On the Power in Nature
In the beginning man was near the brute:
Then matter swayed his undeveloped mind;
But it was Nature’s, breeding no refined
Nor fearful lusts, which later spread their root.
In the beginning men were deaf and mute
When Mercy Bloodshed’s powerful arms would bind:
In our behalf the weak were dropped behind;
But now they linger, Death’s o’er-ripened fruit.
O, what a power was that simplicity
That bred the mighty parts of nations old!
O, what a power is this insanity
That turns our better blood to rivers cold!
Then out! ye curs’d inanities, lest we
Among the little nations be enrolled!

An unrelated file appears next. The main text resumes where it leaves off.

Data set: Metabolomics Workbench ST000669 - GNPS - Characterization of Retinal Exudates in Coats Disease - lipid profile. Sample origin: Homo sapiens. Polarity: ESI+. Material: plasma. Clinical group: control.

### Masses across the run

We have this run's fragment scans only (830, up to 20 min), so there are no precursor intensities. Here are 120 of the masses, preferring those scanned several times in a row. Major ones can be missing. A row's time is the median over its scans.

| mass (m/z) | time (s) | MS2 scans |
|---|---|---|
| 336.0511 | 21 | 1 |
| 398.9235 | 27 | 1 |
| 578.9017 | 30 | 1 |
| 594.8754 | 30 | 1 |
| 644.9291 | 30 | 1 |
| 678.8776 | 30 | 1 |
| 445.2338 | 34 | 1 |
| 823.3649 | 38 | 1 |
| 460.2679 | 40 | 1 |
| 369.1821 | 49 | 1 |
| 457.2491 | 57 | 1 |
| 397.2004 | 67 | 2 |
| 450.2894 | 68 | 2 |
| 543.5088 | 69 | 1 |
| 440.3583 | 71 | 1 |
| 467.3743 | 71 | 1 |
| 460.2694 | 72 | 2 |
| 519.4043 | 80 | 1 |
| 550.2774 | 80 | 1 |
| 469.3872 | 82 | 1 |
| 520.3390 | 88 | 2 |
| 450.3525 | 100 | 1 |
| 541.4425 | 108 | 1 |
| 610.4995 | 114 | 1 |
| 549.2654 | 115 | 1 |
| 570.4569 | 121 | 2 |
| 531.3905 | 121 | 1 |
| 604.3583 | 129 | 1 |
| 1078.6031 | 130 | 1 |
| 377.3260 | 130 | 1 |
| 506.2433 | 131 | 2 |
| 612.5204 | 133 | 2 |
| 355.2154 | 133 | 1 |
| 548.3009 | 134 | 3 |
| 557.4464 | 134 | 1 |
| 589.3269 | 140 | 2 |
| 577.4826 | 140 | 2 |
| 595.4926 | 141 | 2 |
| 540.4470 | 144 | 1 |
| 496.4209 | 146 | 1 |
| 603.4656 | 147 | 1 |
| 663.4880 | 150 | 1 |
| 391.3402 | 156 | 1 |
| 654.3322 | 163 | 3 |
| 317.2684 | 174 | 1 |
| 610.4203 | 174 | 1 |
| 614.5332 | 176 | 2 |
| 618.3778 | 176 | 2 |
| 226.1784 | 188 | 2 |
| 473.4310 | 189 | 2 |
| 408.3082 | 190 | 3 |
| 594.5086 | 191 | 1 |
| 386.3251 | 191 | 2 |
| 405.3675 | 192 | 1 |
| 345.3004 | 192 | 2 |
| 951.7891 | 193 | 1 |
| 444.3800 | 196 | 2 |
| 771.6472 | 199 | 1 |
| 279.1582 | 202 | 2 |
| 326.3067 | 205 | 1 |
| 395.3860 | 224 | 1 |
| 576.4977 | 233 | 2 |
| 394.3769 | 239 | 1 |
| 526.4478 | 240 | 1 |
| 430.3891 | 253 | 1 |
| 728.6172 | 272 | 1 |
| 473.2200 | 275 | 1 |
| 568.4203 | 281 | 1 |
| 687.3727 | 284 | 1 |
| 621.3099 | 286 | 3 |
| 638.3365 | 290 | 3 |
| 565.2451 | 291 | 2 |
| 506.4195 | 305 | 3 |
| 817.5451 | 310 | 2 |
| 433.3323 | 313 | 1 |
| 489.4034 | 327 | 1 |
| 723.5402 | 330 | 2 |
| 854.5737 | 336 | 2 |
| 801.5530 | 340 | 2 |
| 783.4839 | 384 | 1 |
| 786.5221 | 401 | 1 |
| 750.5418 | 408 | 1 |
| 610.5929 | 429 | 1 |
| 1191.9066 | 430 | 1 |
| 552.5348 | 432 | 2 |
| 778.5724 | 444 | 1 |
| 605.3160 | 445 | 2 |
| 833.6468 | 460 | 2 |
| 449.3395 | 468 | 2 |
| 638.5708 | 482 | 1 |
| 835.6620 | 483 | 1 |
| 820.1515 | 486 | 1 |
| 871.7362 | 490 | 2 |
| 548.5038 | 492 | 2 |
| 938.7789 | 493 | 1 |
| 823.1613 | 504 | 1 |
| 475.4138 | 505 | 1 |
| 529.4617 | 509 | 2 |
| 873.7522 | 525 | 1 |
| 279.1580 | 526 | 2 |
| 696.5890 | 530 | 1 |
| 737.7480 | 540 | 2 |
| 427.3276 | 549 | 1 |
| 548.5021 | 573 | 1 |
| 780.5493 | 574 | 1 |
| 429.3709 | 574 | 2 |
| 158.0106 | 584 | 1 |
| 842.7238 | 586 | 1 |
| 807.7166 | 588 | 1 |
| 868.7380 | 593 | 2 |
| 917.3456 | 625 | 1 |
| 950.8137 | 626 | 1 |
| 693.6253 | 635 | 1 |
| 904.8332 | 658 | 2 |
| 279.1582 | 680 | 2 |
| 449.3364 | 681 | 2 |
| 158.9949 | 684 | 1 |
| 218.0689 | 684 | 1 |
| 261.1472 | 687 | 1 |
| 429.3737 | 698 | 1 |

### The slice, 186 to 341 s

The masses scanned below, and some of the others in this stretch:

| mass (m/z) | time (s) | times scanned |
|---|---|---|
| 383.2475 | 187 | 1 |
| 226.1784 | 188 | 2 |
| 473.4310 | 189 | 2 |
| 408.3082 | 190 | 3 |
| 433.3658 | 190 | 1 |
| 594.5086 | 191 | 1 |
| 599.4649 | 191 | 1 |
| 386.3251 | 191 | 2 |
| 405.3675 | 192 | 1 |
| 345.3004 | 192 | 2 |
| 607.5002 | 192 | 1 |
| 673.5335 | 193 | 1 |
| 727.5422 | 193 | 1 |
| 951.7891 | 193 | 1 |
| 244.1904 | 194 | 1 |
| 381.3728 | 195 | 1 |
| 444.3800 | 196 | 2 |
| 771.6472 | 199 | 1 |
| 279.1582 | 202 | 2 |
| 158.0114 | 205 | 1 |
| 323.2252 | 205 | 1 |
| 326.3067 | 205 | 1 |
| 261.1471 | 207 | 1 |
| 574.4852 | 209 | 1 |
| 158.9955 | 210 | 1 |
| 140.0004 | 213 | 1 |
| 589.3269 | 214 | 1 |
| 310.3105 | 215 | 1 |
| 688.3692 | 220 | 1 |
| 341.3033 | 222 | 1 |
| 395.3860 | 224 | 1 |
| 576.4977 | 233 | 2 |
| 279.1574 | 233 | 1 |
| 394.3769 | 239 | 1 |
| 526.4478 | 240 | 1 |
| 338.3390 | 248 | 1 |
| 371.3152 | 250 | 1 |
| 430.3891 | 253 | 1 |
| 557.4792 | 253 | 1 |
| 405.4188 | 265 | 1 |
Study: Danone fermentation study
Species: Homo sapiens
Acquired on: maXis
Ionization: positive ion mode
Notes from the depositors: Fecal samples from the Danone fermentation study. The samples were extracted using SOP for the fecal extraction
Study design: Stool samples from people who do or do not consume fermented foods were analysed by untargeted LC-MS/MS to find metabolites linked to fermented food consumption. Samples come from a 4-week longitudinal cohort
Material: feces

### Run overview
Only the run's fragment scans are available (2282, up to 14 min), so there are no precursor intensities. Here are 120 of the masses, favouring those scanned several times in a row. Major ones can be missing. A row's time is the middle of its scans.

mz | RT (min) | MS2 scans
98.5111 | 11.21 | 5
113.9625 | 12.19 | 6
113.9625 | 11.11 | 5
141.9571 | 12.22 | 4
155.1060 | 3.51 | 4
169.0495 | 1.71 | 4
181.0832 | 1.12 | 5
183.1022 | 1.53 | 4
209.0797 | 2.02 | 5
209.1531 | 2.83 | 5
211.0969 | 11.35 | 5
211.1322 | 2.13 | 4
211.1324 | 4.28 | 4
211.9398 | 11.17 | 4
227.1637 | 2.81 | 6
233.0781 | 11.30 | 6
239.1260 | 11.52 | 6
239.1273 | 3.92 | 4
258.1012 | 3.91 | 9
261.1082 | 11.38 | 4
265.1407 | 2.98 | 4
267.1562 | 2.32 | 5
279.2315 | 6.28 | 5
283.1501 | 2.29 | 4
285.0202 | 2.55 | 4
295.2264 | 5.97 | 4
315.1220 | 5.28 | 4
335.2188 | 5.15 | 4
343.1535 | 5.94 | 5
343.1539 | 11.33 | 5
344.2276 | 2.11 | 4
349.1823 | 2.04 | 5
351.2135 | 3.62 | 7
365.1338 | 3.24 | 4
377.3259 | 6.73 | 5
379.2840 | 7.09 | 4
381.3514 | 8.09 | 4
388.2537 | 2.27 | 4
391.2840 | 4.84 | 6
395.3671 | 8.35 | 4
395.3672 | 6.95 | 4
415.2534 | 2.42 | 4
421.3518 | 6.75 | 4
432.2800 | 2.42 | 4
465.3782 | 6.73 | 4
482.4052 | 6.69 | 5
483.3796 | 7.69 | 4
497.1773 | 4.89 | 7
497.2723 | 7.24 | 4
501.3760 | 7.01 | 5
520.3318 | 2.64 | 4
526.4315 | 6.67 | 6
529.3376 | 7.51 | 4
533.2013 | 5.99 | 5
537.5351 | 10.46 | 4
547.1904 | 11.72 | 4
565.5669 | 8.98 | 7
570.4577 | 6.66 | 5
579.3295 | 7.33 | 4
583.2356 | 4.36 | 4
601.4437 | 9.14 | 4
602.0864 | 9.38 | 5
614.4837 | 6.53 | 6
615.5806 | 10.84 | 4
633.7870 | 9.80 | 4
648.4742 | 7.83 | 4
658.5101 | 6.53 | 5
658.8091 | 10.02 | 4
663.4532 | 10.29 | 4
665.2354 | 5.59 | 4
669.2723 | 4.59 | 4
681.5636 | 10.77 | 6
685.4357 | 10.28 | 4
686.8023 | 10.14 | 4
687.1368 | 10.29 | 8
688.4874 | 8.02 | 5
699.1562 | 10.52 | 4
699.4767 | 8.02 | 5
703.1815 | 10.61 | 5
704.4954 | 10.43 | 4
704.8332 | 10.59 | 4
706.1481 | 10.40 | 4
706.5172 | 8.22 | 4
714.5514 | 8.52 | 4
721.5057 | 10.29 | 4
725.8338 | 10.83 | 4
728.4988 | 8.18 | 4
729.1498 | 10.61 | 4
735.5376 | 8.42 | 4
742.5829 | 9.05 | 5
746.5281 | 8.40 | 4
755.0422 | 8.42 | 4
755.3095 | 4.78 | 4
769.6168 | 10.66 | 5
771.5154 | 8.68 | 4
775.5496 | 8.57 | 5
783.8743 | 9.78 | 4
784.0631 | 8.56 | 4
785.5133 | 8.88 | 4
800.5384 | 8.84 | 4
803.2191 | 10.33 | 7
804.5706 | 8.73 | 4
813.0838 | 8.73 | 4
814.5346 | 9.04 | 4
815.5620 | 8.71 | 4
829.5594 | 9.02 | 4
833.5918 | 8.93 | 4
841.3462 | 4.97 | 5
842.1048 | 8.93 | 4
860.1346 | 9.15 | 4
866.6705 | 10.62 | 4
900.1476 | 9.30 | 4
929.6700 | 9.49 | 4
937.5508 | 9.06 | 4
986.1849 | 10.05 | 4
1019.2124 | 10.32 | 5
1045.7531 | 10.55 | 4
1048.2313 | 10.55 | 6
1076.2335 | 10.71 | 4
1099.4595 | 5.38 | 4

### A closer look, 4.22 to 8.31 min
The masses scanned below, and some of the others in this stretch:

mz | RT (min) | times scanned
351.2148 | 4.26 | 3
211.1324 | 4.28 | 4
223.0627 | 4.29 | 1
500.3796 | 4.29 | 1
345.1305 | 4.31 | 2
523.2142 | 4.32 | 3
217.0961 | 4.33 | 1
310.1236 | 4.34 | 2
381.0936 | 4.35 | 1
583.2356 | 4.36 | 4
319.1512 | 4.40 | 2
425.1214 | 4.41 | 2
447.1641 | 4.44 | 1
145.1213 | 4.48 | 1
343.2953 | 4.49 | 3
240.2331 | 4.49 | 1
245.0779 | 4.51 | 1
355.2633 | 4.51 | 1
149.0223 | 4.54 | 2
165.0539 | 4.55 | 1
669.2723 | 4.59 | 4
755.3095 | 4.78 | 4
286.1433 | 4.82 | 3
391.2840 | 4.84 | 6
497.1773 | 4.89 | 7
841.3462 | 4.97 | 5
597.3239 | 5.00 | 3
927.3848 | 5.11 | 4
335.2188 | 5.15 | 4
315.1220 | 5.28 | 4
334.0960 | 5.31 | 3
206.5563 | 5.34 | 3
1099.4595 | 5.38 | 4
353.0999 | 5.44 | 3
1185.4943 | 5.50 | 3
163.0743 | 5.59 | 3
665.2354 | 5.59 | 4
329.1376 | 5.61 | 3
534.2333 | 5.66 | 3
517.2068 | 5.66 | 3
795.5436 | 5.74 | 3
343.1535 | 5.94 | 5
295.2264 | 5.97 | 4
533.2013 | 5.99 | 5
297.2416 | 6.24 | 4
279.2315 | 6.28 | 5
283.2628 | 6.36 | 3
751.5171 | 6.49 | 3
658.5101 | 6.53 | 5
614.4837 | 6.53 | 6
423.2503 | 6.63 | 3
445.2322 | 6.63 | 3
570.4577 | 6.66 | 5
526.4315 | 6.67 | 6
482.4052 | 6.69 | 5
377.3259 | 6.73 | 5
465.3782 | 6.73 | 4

William Blocksidge, Songs o’ the South, London: Watts, 1908, p. 41
curs’d = (vernacular) cursed
o’er = (archaic) over (pronounced the same as “oar”, “or”, and “ore”)
ye = (archaic) you (however, still in use in some places, e.g. in Cornwall, Ireland, Newfoundland, and Northern England; it can used as either the singular or plural form of “you”, although the plural form is apparently the more common usage)